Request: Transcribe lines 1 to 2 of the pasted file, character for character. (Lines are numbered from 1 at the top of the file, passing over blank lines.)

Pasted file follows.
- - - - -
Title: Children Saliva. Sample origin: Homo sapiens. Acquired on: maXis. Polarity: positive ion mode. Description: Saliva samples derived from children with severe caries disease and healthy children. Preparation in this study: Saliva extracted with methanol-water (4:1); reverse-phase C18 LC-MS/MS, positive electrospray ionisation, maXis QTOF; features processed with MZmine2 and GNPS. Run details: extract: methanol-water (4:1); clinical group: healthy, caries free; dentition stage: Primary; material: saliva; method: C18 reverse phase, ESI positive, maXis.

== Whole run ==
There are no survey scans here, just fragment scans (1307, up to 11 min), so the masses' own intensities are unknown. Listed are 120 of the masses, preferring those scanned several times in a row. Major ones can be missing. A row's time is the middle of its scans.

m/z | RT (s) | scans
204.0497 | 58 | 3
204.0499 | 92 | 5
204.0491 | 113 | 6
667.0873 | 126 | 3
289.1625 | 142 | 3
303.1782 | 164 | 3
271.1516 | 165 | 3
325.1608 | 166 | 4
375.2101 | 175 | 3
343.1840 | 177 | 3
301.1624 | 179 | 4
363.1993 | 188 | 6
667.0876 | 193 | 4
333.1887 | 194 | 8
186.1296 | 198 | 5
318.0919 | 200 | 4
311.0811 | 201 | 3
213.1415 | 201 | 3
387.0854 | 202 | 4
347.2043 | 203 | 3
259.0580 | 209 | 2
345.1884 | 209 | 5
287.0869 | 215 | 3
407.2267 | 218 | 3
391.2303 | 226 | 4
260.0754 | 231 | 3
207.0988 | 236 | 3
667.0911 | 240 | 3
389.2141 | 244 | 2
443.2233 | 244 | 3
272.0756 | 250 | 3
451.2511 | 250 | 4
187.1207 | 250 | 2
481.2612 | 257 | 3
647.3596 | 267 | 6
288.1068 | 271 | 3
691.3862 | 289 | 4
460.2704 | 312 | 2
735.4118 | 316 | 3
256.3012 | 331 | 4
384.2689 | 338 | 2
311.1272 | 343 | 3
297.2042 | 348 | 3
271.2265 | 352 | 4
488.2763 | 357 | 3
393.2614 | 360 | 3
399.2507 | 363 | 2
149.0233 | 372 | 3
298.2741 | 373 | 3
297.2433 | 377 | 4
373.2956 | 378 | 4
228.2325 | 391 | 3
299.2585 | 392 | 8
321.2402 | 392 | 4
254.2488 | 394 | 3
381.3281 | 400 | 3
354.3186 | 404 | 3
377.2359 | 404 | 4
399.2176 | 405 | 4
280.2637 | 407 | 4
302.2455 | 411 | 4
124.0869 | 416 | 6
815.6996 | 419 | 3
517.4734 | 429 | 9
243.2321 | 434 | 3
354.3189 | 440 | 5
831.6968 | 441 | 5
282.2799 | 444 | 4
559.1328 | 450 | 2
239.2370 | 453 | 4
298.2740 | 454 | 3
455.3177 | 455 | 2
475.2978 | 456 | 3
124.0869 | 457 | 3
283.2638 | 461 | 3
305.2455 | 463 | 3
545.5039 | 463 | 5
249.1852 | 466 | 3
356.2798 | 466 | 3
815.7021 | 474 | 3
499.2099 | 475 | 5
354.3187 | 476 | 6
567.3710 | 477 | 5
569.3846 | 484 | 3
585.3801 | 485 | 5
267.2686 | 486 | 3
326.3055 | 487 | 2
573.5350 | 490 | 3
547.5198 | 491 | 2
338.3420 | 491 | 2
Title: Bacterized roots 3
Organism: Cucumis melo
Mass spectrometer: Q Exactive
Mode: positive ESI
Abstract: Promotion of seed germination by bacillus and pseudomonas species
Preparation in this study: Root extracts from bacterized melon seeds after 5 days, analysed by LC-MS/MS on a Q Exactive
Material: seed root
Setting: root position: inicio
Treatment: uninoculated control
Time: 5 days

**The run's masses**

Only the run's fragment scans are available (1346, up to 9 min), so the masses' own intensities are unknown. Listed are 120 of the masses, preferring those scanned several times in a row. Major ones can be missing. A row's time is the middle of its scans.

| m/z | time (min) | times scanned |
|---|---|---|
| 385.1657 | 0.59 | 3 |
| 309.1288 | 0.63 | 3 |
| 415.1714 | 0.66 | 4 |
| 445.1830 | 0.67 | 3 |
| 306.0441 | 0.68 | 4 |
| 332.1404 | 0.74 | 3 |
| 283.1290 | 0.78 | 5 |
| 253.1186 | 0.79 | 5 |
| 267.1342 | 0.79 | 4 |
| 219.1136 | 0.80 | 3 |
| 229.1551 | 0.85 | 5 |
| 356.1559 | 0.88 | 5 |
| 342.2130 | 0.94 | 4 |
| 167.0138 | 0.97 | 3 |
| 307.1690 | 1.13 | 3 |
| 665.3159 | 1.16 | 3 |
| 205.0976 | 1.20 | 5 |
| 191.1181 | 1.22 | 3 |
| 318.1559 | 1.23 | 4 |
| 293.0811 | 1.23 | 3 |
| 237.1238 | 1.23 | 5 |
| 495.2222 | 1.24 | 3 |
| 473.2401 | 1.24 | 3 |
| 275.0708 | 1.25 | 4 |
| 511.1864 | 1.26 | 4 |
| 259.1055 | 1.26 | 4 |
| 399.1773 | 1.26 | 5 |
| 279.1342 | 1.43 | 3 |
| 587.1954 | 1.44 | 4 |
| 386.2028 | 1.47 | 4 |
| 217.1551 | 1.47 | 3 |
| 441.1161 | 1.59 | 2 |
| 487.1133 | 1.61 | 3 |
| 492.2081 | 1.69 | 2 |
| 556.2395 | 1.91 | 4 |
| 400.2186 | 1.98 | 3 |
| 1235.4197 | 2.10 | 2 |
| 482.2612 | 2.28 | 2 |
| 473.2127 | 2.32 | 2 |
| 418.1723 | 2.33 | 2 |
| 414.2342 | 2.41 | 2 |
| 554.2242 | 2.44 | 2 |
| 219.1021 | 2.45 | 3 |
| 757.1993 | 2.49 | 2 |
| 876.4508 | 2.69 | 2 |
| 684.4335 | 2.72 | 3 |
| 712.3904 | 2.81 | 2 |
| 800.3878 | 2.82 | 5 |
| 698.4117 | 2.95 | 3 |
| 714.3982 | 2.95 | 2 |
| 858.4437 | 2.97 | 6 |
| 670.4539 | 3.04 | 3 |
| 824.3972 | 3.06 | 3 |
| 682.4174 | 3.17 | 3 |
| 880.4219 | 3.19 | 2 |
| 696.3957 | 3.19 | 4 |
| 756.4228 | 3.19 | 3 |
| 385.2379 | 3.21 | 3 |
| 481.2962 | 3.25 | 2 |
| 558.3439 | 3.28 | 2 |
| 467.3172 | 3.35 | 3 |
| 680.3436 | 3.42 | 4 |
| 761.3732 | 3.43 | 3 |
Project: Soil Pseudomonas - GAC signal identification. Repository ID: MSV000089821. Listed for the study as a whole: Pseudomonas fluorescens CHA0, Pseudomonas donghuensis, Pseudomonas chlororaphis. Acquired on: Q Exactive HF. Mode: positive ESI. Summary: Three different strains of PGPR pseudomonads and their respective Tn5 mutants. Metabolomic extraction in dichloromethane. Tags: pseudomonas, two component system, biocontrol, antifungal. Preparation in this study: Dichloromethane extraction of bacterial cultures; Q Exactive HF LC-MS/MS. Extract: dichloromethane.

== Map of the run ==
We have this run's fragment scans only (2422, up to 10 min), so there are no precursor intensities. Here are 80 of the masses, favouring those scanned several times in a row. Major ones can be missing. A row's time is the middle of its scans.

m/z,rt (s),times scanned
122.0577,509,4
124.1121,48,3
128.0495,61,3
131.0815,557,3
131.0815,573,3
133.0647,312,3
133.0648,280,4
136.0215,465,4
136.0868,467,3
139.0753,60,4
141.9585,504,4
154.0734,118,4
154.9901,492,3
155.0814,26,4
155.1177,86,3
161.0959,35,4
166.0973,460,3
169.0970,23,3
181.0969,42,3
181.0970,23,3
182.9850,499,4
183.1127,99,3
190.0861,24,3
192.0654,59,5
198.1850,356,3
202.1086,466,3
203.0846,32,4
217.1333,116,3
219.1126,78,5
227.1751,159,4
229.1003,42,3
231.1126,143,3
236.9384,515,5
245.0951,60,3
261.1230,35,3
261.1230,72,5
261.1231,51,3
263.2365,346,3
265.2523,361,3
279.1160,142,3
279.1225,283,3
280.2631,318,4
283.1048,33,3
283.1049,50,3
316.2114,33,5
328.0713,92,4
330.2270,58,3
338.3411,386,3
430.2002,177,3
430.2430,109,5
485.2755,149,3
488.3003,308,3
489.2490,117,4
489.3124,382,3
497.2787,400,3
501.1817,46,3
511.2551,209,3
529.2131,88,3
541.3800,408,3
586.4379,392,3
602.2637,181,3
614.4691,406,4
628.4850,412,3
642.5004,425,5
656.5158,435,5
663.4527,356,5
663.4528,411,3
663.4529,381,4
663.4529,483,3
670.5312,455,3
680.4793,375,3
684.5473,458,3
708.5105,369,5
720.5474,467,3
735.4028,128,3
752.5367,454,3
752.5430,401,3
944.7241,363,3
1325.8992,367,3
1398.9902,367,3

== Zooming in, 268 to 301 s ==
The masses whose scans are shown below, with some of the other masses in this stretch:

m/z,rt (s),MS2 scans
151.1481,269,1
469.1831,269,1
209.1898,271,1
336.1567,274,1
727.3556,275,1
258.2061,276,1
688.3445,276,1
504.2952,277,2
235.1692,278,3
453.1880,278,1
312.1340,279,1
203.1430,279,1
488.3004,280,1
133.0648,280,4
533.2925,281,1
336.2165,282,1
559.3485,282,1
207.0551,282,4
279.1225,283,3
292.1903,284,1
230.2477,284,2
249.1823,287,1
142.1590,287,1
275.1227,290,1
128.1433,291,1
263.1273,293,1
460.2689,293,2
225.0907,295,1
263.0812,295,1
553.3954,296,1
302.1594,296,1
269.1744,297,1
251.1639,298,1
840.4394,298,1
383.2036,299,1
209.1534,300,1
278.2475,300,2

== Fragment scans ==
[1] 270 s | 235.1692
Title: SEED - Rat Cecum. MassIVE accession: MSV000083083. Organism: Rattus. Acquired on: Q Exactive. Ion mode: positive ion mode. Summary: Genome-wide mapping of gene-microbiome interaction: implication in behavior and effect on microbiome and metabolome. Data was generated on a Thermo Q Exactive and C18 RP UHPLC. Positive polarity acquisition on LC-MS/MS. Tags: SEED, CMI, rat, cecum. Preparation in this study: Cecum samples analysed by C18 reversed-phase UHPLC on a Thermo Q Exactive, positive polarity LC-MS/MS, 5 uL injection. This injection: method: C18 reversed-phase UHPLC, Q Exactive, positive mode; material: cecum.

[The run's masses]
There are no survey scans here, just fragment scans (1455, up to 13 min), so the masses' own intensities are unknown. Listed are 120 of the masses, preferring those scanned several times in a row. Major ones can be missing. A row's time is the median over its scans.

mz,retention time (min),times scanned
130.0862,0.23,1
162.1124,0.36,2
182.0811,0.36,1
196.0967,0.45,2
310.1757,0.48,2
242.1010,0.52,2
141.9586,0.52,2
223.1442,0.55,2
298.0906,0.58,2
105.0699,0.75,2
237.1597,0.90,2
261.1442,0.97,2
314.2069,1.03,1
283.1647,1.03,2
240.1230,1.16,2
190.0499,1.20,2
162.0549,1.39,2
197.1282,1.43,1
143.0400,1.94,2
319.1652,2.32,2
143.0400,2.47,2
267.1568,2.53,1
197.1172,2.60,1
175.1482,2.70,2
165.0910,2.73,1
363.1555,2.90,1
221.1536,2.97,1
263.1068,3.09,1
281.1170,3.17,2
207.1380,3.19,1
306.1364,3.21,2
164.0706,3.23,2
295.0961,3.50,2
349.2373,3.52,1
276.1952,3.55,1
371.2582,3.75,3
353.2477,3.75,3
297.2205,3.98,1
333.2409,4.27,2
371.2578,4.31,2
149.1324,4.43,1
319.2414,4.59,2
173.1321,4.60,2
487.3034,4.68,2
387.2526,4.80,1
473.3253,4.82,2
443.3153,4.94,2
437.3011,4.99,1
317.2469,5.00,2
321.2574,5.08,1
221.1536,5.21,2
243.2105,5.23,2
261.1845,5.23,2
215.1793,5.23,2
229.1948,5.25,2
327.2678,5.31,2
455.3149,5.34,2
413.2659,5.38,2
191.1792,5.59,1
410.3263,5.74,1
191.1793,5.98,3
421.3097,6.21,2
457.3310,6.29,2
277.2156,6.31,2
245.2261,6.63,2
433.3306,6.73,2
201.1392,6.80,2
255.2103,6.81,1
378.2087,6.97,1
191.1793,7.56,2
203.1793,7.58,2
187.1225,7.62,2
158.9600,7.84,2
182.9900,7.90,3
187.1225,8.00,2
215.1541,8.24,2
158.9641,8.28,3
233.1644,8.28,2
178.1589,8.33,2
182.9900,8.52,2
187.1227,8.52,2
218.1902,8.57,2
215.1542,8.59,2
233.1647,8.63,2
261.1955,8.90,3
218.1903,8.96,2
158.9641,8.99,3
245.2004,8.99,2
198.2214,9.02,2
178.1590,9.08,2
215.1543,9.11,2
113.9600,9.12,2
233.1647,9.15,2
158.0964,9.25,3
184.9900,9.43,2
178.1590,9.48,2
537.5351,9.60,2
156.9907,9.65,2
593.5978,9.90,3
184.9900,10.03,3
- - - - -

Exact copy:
Title: Children Saliva. Sample origin: Homo sapiens. Acquired on: maXis. Polarity: positive ion mode. Description: Saliva samples derived from children with severe caries disease and healthy children. Preparation in this study: Saliva extracted with methanol-water (4:1); reverse-phase C18 LC-MS/MS, positive electrospray ionisation, maXis QTOF; features processed with MZmine2 and GNPS. Run details: extract: methanol-water (4:1); clinical group: healthy, caries free; dentition stage: Primary; material: saliva; method: C18 reverse phase, ESI positive, maXis.

== Whole run ==